Health & Wellness
Heart disease is the top cause of death for people in the United States, according to the Centers for Disease Control and Prevention (CDC). Following a healthy diet and eating habits is one of the best-proven ways to lower your risk of developing heart disease, says Sarah Sorensen, MS, RD, a registered dietitian at Loma Linda University International Heart Institute. For February’s American Heart Month, Sorensen offers an ABC breakdown of nutrition tips for those seeking to reduce their heart disease risk.
A: Avoid processed foods.
About 70% of our sodium intake comes from processed, prepackaged, and restaurant foods, according to the CDC. Sorensen says that sodium may increase blood pressure. Known as the “silent killer,” high blood pressure often has no symptoms but is nonetheless a significant risk factor for heart disease, she says. The American Heart Association reports that high blood pressure increases the heart's workload, causing the heart muscle to thicken, become stiffer, and function abnormally. Sorensen recommends looking for “unsalted” or “no salt added” labels at the grocery store and cooking meals at home that incorporate more plant foods from the produce section.
Processed foods contain excess sodium and often also carry excess oils and fats with minimal fiber and nutrients. Sorensen says excess oil and fats, especially saturated and trans fats, may elevate inflammatory levels in your body that accelerate plaque buildup inside blood vessels. Plaque buildup reduces blood flow, heightening the risk of heart attacks, heart failure, and other serious conditions.
A lack of fiber in processed foods also challenges your body in controlling blood sugar levels, Sorensen says. Over time, she says elevated blood sugar can damage blood vessels and nerves that control your heart.
B: Balance your plate.
Sorensen says dividing your plate into sections can help you plan out which healthy portions of each food group you can include in every meal.
For example, she recommends filling half your plate with non-starchy vegetables, such as leafy greens, carrots, and mushrooms. Next, fill one-quarter of the plate with complex carbohydrates like sweet potatoes or whole-grain foods: brown rice, quinoa, and whole-grain bread or pasta. Finally, fill the last quarter of the plate with a lean protein like beans, hummus, or tempeh.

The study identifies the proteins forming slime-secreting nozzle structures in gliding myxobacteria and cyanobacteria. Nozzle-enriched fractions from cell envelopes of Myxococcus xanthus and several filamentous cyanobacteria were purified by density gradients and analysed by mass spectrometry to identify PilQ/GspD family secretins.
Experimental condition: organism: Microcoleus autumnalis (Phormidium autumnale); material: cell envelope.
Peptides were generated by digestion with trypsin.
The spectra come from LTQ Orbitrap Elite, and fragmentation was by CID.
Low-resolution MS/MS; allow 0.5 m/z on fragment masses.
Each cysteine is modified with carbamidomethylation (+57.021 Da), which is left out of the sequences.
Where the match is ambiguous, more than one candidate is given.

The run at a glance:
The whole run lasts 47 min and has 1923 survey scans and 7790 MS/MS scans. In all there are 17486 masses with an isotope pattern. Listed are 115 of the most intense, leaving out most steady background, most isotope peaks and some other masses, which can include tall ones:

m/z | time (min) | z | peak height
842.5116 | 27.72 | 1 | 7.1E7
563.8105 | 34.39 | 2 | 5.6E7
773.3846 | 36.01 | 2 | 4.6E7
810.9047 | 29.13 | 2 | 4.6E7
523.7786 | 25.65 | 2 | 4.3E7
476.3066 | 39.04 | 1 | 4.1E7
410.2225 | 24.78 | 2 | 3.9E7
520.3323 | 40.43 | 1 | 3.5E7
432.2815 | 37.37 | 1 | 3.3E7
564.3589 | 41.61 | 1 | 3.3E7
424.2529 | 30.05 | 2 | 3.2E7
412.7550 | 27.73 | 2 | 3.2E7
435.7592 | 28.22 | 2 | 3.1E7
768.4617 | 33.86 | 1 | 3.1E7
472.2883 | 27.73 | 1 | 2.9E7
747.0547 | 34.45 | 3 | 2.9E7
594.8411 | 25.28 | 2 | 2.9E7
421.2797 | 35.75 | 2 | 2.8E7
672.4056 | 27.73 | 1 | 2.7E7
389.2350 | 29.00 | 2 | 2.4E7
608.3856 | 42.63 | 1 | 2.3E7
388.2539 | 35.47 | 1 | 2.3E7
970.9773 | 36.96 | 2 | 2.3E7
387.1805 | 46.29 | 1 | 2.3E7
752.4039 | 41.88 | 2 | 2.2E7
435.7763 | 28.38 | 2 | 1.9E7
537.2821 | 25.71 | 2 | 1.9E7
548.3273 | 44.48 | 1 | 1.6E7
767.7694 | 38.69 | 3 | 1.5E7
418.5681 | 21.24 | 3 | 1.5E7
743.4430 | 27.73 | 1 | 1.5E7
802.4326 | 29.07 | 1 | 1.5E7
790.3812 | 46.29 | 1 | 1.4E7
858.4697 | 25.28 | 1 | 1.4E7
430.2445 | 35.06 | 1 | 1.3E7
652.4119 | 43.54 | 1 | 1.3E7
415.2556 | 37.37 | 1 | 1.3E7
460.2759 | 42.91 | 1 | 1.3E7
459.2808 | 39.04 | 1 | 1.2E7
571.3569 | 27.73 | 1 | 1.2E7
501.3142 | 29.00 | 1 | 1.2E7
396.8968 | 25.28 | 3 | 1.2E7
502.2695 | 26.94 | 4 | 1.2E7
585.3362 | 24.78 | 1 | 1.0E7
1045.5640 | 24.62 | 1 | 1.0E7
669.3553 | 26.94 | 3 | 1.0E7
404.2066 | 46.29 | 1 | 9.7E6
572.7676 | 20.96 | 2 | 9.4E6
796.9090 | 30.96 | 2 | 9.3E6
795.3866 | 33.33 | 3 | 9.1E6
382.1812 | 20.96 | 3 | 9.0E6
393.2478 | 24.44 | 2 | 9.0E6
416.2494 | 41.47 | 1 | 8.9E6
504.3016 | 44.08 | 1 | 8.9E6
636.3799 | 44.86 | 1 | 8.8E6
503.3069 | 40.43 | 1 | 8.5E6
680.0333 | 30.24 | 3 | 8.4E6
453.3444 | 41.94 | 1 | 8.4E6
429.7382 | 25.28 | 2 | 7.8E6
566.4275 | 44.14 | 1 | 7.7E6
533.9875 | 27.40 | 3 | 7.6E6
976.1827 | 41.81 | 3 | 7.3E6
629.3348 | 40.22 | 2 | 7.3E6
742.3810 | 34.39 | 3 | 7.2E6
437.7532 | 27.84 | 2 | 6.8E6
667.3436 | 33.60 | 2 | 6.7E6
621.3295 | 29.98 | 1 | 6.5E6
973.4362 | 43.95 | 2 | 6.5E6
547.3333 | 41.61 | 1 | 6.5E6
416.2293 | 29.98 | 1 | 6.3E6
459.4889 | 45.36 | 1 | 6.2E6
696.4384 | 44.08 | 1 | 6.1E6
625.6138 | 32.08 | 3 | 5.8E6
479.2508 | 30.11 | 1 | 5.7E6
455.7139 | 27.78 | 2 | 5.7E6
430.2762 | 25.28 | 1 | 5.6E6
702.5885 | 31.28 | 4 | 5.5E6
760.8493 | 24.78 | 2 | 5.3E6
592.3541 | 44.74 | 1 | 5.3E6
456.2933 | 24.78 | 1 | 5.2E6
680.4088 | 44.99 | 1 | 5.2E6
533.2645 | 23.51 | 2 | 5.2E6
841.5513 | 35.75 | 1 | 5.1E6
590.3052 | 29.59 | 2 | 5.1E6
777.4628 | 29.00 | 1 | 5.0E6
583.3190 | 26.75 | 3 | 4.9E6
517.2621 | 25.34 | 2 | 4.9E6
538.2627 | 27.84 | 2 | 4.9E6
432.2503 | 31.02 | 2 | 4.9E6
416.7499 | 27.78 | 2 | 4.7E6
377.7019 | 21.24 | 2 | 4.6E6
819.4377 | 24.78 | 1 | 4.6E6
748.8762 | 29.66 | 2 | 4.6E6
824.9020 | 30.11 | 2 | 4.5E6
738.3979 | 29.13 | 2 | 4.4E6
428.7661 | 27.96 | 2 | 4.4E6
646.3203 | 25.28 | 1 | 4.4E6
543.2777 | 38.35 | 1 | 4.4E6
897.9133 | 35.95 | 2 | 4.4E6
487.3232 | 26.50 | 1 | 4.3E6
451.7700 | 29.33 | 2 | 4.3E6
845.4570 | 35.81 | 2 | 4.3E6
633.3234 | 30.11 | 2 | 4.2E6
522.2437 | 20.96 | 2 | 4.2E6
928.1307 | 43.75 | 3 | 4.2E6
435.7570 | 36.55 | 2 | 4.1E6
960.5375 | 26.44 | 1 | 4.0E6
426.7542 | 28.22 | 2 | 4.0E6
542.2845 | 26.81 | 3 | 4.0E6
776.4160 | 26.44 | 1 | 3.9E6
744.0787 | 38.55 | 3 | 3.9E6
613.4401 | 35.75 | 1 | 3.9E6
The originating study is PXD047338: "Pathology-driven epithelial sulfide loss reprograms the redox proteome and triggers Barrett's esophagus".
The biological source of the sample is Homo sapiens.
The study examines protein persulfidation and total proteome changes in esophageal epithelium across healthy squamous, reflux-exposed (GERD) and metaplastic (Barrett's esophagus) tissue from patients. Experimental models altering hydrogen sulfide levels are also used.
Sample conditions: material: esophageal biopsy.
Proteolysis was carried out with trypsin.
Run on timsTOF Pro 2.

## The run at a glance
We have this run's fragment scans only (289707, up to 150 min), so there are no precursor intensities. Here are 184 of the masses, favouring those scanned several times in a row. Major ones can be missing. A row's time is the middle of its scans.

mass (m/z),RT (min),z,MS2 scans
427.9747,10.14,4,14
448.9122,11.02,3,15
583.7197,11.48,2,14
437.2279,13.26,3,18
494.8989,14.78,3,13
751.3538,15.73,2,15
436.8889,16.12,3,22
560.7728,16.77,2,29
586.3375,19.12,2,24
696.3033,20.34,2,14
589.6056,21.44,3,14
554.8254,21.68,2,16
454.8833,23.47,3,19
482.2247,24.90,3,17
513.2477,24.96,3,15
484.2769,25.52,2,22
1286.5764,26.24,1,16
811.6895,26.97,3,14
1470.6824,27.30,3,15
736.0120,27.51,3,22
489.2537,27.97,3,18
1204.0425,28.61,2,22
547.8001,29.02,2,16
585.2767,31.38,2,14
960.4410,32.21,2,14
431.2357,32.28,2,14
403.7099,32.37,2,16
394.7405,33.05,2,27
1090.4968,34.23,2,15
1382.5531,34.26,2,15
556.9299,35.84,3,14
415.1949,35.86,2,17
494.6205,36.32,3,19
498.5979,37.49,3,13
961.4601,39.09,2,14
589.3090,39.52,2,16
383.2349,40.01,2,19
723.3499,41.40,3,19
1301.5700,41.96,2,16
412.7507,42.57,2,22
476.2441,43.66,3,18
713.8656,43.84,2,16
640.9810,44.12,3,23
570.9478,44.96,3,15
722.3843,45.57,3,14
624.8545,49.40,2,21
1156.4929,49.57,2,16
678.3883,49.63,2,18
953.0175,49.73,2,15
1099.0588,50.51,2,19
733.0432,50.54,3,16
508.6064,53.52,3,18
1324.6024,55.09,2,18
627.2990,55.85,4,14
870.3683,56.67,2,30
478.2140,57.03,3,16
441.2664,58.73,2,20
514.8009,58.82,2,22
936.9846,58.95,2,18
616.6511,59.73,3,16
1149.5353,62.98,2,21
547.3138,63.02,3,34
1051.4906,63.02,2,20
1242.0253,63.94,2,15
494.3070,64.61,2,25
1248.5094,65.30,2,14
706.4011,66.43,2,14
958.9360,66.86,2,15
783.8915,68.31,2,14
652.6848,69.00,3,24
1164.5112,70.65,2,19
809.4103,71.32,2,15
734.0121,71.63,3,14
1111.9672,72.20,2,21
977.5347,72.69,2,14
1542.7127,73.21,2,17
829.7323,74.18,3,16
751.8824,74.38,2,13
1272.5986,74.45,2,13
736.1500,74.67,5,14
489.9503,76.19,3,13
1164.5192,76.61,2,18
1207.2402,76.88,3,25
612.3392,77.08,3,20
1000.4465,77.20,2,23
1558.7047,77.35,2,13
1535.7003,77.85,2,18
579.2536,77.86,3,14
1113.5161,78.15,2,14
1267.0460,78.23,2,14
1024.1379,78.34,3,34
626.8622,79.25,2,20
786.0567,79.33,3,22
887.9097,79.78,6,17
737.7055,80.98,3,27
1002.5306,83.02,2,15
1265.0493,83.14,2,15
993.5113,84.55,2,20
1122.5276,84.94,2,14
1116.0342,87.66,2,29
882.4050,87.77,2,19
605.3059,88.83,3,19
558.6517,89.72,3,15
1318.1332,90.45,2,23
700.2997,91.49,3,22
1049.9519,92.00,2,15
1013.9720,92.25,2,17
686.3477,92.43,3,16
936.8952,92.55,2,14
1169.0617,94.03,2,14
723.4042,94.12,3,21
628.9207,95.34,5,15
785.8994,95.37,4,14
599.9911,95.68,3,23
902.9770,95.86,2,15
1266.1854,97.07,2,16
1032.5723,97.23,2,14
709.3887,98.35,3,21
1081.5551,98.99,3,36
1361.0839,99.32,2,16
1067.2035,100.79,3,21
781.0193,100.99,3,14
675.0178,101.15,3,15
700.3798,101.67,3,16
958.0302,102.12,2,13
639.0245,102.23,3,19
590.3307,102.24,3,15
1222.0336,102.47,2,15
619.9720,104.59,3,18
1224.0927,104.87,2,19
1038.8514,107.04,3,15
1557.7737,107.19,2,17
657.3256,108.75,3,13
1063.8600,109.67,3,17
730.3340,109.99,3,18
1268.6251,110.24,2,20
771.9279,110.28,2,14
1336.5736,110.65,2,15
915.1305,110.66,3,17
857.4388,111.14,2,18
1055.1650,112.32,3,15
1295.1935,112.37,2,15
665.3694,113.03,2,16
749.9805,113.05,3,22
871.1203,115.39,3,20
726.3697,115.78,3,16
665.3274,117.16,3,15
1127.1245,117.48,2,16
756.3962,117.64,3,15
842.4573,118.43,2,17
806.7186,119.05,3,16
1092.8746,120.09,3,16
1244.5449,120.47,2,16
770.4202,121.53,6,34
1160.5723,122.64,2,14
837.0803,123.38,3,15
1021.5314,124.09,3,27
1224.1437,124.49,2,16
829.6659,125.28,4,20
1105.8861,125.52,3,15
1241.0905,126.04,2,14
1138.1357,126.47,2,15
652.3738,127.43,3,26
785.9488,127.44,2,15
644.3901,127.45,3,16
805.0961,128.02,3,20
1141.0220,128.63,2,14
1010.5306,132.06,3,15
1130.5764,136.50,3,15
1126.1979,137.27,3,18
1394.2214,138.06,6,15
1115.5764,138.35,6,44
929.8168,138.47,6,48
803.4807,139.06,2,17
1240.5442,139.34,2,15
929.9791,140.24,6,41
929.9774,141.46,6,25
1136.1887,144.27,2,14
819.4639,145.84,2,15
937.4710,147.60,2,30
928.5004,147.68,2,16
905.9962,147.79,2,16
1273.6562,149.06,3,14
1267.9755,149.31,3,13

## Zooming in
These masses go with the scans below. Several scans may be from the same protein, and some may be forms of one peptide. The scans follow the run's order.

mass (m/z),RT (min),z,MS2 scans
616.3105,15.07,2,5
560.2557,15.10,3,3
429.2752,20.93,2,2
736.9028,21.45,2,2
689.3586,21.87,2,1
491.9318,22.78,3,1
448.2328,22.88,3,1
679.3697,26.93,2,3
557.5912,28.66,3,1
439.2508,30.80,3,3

Divvying up food groups on your plate balances your intake of macronutrients, which Sorensen says regulate blood sugars and prevent damage to the inner cellular lining of your blood vessels. Sorensen says these foods also provide various micronutrients to avoid plaque buildup.
C: Consume breakfast frequently throughout the week.
Eating breakfast throughout the week lowers your risk of developing a range of risk factors for heart disease, including high blood pressure, high triglycerides, high LDL cholesterol, and low HDL cholesterol.
Sorensen says that skipping breakfast can increase these risk factors in several ways. First, not eating breakfast increases your likelihood of eating a higher intake of calories throughout the day, especially from added sugars. You may also be more prone to indulging in late-night dinners and consuming inadequate amounts of vitamins and minerals. Finally, she says skipping breakfast can minimize your energy to be physically active.
“Whether it's something you prepare in advance like overnight oats or chia pudding or something quick and easy day-of, like a tofu veggie scramble, eat your breakfast as often as you can without skipping,” Sorensen says.
Adopting or adjusting eating habits to be more heart-healthy may feel overwhelming, Sorensen says, but remembering these ABC tips and making minor adjustments over time eases the process.
“If you want to incorporate heart-healthy foods and eating habits into your lifestyle and don’t quite know where to begin, you can always start with these ABCs.”